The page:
Sunday, May 29, 2011

Suppressors a.k.a Silencers - Part I

A suppressor (or a "silencer") is a device that is screwed on to the barrel of a gun and designed to reduce the amount of noise and flash generated by a weapon. Before we start to study about these devices, it is good to clear up a few myths about them (and these myths are mainly due to Hollywood movies). The biggest myth is that they make a firearm almost noiseless -- you only hear a soft "phut" noise, if all the James Bond movies are to be believed. The second biggest myth is that in the absence of a suppressor, you can improvise with almost any cylindrical object (bottle filled with water, coke can etc.)

The first thing to note is that there are multiple sources of noise possible from a firearm:
  1. Noise of the hammer striking the cartridge.
  2. Noise due to the exploding propellant material and hot gases leaving the barrel.
  3. Noise due to the bullet flying through the air (sonic boom, if the bullet is flying supersonic).
  4. Noise due to ejecting the empty cartridge case and cocking the weapon.
  5. Noise due to bullet striking the target.
Of all these sources, #2 and #3 are the main sources of loud noise from a firearm. Let us consider the noise from #2 (i.e. exploding propellant material). This typically hits about 140-160 dB, which is louder than your average heavy metal concert (trust me on this one, I've attended quite a few of them). No suppressor is going to remove such a loud noise like this completely. At the most, a suppressor drops the sound level to around 130-145 dB, with the quietest ones measuring about 117 dB, which is still in heavy metal concert territory. So, what's the use of such a device if it doesn't remove the sound completely. Well, when hearing protection is added, this makes the loudness level easier to bear. These devices also remove the flash emanating from the barrel and thus make it less likely to disorient shooters. They also change the sound signature of a firearm, so that the sound doesn't exactly sound like a shot. As the old Finnish expression goes, "A silencer does not make a marksman silent, but it makes him invisible".  You can observe how the sound signature changes in the below video, where the person fires a 9 mm. pistol, first with no suppressor and then with a suppressor screwed on:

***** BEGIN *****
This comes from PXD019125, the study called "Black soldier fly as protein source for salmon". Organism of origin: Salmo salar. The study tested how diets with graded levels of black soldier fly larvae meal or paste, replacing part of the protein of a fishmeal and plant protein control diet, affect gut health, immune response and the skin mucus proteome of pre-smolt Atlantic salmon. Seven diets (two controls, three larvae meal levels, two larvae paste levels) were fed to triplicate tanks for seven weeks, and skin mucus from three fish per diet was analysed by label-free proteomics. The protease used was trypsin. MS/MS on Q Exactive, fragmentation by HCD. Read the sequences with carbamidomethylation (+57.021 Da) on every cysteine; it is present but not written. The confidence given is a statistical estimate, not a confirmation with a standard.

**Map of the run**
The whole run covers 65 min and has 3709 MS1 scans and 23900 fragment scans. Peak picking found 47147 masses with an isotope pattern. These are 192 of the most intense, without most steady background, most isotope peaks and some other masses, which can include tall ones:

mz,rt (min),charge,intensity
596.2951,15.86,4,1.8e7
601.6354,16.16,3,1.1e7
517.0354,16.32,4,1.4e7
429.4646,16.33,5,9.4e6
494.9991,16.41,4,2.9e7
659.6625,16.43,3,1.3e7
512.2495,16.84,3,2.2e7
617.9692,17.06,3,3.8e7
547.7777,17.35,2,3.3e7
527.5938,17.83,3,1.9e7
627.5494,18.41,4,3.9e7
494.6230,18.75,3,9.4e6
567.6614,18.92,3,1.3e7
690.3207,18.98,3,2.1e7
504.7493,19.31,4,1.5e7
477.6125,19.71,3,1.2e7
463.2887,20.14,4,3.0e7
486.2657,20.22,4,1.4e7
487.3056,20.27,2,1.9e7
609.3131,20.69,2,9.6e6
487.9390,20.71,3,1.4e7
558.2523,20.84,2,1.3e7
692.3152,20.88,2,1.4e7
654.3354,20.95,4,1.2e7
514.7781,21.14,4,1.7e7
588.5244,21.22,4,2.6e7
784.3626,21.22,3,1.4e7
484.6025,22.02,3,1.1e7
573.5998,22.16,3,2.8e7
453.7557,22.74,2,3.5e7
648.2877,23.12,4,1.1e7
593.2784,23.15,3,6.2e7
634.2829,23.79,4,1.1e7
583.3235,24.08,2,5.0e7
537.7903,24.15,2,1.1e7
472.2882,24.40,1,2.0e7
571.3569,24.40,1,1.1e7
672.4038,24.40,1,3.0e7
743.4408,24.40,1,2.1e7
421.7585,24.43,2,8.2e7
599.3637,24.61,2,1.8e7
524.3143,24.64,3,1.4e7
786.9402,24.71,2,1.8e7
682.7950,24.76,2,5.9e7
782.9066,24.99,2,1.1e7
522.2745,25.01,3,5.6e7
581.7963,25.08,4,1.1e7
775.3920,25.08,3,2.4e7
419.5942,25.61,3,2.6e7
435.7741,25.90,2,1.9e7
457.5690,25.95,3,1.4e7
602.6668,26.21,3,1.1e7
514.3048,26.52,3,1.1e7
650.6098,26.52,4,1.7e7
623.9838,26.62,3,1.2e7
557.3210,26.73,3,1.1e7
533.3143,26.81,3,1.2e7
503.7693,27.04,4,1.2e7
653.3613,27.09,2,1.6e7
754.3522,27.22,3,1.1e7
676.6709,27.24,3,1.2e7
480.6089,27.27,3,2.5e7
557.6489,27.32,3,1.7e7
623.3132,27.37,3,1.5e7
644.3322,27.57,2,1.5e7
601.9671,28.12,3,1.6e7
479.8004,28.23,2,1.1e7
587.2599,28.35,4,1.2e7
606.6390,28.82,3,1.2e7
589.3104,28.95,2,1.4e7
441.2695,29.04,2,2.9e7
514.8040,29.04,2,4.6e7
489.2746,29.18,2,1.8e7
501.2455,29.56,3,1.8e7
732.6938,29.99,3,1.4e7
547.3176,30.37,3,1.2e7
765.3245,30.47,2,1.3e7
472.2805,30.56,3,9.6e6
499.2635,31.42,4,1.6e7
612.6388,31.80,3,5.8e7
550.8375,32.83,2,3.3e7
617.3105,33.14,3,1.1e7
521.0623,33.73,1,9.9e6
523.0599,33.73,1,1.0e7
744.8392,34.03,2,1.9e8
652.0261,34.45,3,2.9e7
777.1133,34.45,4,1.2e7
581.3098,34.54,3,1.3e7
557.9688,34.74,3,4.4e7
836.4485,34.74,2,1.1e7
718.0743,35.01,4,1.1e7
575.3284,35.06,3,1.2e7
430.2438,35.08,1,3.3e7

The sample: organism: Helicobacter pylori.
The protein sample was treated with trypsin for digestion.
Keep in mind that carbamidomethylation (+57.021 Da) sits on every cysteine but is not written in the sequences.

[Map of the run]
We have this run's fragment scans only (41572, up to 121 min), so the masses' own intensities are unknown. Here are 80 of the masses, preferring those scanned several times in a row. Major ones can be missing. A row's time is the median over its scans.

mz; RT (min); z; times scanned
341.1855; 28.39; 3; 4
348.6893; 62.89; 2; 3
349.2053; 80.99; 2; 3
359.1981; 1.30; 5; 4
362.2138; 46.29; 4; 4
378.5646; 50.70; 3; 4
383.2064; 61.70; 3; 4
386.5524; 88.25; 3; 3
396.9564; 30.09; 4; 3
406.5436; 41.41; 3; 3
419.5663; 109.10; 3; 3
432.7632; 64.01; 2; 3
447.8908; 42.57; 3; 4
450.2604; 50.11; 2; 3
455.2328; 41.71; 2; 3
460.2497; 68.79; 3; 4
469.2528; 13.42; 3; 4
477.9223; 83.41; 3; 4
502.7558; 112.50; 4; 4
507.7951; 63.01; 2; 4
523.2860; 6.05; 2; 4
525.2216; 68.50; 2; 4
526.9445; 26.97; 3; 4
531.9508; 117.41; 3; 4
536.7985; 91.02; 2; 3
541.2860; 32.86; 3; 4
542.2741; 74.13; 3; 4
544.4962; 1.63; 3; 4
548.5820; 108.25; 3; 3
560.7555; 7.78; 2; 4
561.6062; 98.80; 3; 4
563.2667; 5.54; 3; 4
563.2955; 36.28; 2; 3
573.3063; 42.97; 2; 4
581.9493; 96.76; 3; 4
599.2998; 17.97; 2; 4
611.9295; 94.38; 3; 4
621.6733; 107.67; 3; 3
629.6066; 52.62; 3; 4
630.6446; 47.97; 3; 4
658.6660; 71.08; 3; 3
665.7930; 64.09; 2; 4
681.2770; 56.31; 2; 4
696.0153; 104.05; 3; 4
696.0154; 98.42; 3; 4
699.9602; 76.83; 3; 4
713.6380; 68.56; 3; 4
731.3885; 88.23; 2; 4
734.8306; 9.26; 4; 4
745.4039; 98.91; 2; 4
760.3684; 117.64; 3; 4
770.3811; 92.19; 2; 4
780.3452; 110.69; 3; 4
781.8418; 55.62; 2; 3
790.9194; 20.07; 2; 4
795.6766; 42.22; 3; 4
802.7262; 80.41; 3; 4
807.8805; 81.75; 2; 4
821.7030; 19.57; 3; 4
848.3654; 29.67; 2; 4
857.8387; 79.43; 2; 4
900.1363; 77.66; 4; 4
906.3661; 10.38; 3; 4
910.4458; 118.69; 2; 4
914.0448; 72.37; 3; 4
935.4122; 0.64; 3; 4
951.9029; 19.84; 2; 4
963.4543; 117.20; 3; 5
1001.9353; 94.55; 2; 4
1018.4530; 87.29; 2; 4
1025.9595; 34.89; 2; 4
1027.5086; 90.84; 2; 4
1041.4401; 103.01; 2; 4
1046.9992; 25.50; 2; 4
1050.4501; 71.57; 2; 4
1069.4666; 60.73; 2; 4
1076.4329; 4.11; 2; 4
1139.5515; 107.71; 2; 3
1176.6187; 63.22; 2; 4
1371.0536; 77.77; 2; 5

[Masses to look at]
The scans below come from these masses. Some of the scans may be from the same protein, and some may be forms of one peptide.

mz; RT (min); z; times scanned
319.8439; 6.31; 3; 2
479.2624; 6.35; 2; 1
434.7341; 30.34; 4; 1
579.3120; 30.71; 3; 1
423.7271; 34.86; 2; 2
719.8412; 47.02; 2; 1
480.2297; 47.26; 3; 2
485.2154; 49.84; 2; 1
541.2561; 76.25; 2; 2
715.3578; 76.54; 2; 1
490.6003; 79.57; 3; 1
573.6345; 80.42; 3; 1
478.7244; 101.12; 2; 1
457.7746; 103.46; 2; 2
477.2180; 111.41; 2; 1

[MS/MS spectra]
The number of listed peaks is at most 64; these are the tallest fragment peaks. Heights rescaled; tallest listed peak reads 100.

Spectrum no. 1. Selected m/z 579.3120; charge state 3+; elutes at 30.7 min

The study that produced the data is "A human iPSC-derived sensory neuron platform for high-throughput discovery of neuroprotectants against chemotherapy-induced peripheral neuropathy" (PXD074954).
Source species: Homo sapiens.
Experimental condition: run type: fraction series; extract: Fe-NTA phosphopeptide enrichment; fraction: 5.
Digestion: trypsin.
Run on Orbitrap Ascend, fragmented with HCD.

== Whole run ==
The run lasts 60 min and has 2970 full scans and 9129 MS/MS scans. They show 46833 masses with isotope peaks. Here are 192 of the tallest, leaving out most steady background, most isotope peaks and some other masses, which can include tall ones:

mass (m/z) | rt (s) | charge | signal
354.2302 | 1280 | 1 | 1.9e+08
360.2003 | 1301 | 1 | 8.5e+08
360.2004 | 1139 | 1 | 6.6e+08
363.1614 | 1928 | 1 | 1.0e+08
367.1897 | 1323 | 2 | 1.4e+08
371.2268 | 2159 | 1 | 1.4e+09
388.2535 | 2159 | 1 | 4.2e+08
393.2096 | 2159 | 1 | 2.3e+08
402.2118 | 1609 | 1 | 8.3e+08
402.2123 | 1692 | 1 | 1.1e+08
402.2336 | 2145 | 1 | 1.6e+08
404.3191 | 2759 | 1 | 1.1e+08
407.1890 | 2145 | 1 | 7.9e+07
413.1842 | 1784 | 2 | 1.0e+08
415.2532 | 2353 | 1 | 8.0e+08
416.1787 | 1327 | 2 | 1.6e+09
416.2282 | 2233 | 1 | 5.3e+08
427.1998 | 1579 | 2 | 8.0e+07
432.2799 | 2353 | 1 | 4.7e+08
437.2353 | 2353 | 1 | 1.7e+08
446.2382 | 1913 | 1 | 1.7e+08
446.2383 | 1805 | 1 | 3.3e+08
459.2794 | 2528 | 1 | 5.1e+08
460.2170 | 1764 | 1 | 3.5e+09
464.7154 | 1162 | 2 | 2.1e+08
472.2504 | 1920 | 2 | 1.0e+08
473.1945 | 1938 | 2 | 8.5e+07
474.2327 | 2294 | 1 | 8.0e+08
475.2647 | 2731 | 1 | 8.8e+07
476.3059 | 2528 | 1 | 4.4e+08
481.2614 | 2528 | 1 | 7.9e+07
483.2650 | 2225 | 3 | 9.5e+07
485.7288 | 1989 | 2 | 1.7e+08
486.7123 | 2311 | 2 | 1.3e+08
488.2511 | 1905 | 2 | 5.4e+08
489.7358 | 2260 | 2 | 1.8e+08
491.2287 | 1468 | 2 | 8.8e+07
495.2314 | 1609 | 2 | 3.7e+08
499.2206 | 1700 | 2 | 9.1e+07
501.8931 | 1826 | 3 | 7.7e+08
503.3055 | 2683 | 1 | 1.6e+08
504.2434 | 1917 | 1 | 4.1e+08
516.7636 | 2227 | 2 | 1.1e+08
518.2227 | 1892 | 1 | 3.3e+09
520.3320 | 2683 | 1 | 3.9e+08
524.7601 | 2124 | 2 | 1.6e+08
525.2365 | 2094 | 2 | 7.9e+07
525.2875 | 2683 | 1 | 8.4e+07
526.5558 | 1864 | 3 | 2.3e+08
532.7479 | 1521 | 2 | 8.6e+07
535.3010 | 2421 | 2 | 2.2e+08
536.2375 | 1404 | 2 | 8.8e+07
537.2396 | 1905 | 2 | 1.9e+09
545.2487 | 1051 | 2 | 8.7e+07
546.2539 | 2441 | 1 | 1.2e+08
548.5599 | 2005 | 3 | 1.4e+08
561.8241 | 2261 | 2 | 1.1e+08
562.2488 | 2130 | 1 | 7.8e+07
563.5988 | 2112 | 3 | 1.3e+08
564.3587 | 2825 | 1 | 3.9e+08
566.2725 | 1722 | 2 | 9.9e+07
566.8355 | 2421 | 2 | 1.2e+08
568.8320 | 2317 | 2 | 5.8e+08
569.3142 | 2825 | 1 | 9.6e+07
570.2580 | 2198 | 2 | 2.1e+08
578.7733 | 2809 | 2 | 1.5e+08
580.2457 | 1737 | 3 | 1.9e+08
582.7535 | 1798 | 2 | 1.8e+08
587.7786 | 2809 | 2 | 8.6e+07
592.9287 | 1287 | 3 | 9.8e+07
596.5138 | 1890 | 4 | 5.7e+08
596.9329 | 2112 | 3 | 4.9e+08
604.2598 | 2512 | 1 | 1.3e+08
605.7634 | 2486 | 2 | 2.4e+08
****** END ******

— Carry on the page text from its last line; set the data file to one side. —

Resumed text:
As you may note, the suppressor doesn't completely remove all the noise, but it does remove a fair amount and also the sound no longer sounds like a gunshot.

There were many inventors of silencing devices towards the end of the 19th century, with one patent granted to J. Borrensen and S. Sigbjornsen for a device that "lessens the sound of discharge" in 1899. However, the earliest successful commercial suppressor was invented in 1908 by the American inventor, Hiram Percy Maxim, the son of Sir Hiram Stevens Maxim, the man who invented the first portable automatic machine gun. His device consists of a hollow cylindrical tube with a number of expansion chambers in it.

This device is screwed on to the end of the barrel. Expanding gases from firing the cartridge are trapped by the baffle plates, while the bullet travels through the hole in the center. The trapped gases expand and cool and thereby exit out of the barrel with less pressure and velocity, which reduces the noise. This device was sold under the trademarked name "Maxim Silencer", which is probably why we still call suppressor devices as "silencers" even though they don't actually silence a firearm completely.

Mr. Hiram P. Maxim also had interests in the emerging automobile industry and he developed a similar device to reduce engine noise, which we still use today: the muffler, which is also known as a "silencer" in some parts of Asia and Europe.

Since these devices don't entirely remove the noise, the firearms industry prefers to call them "suppressors" instead of "silencers". In our next post, we will look into more about such devices.

1 comment:

  1. Thanks for your helpful insights on the commonly misunderstood topic of firearm suppression. Your article was well-written and on point. Looking forward to the Part II post on this subject.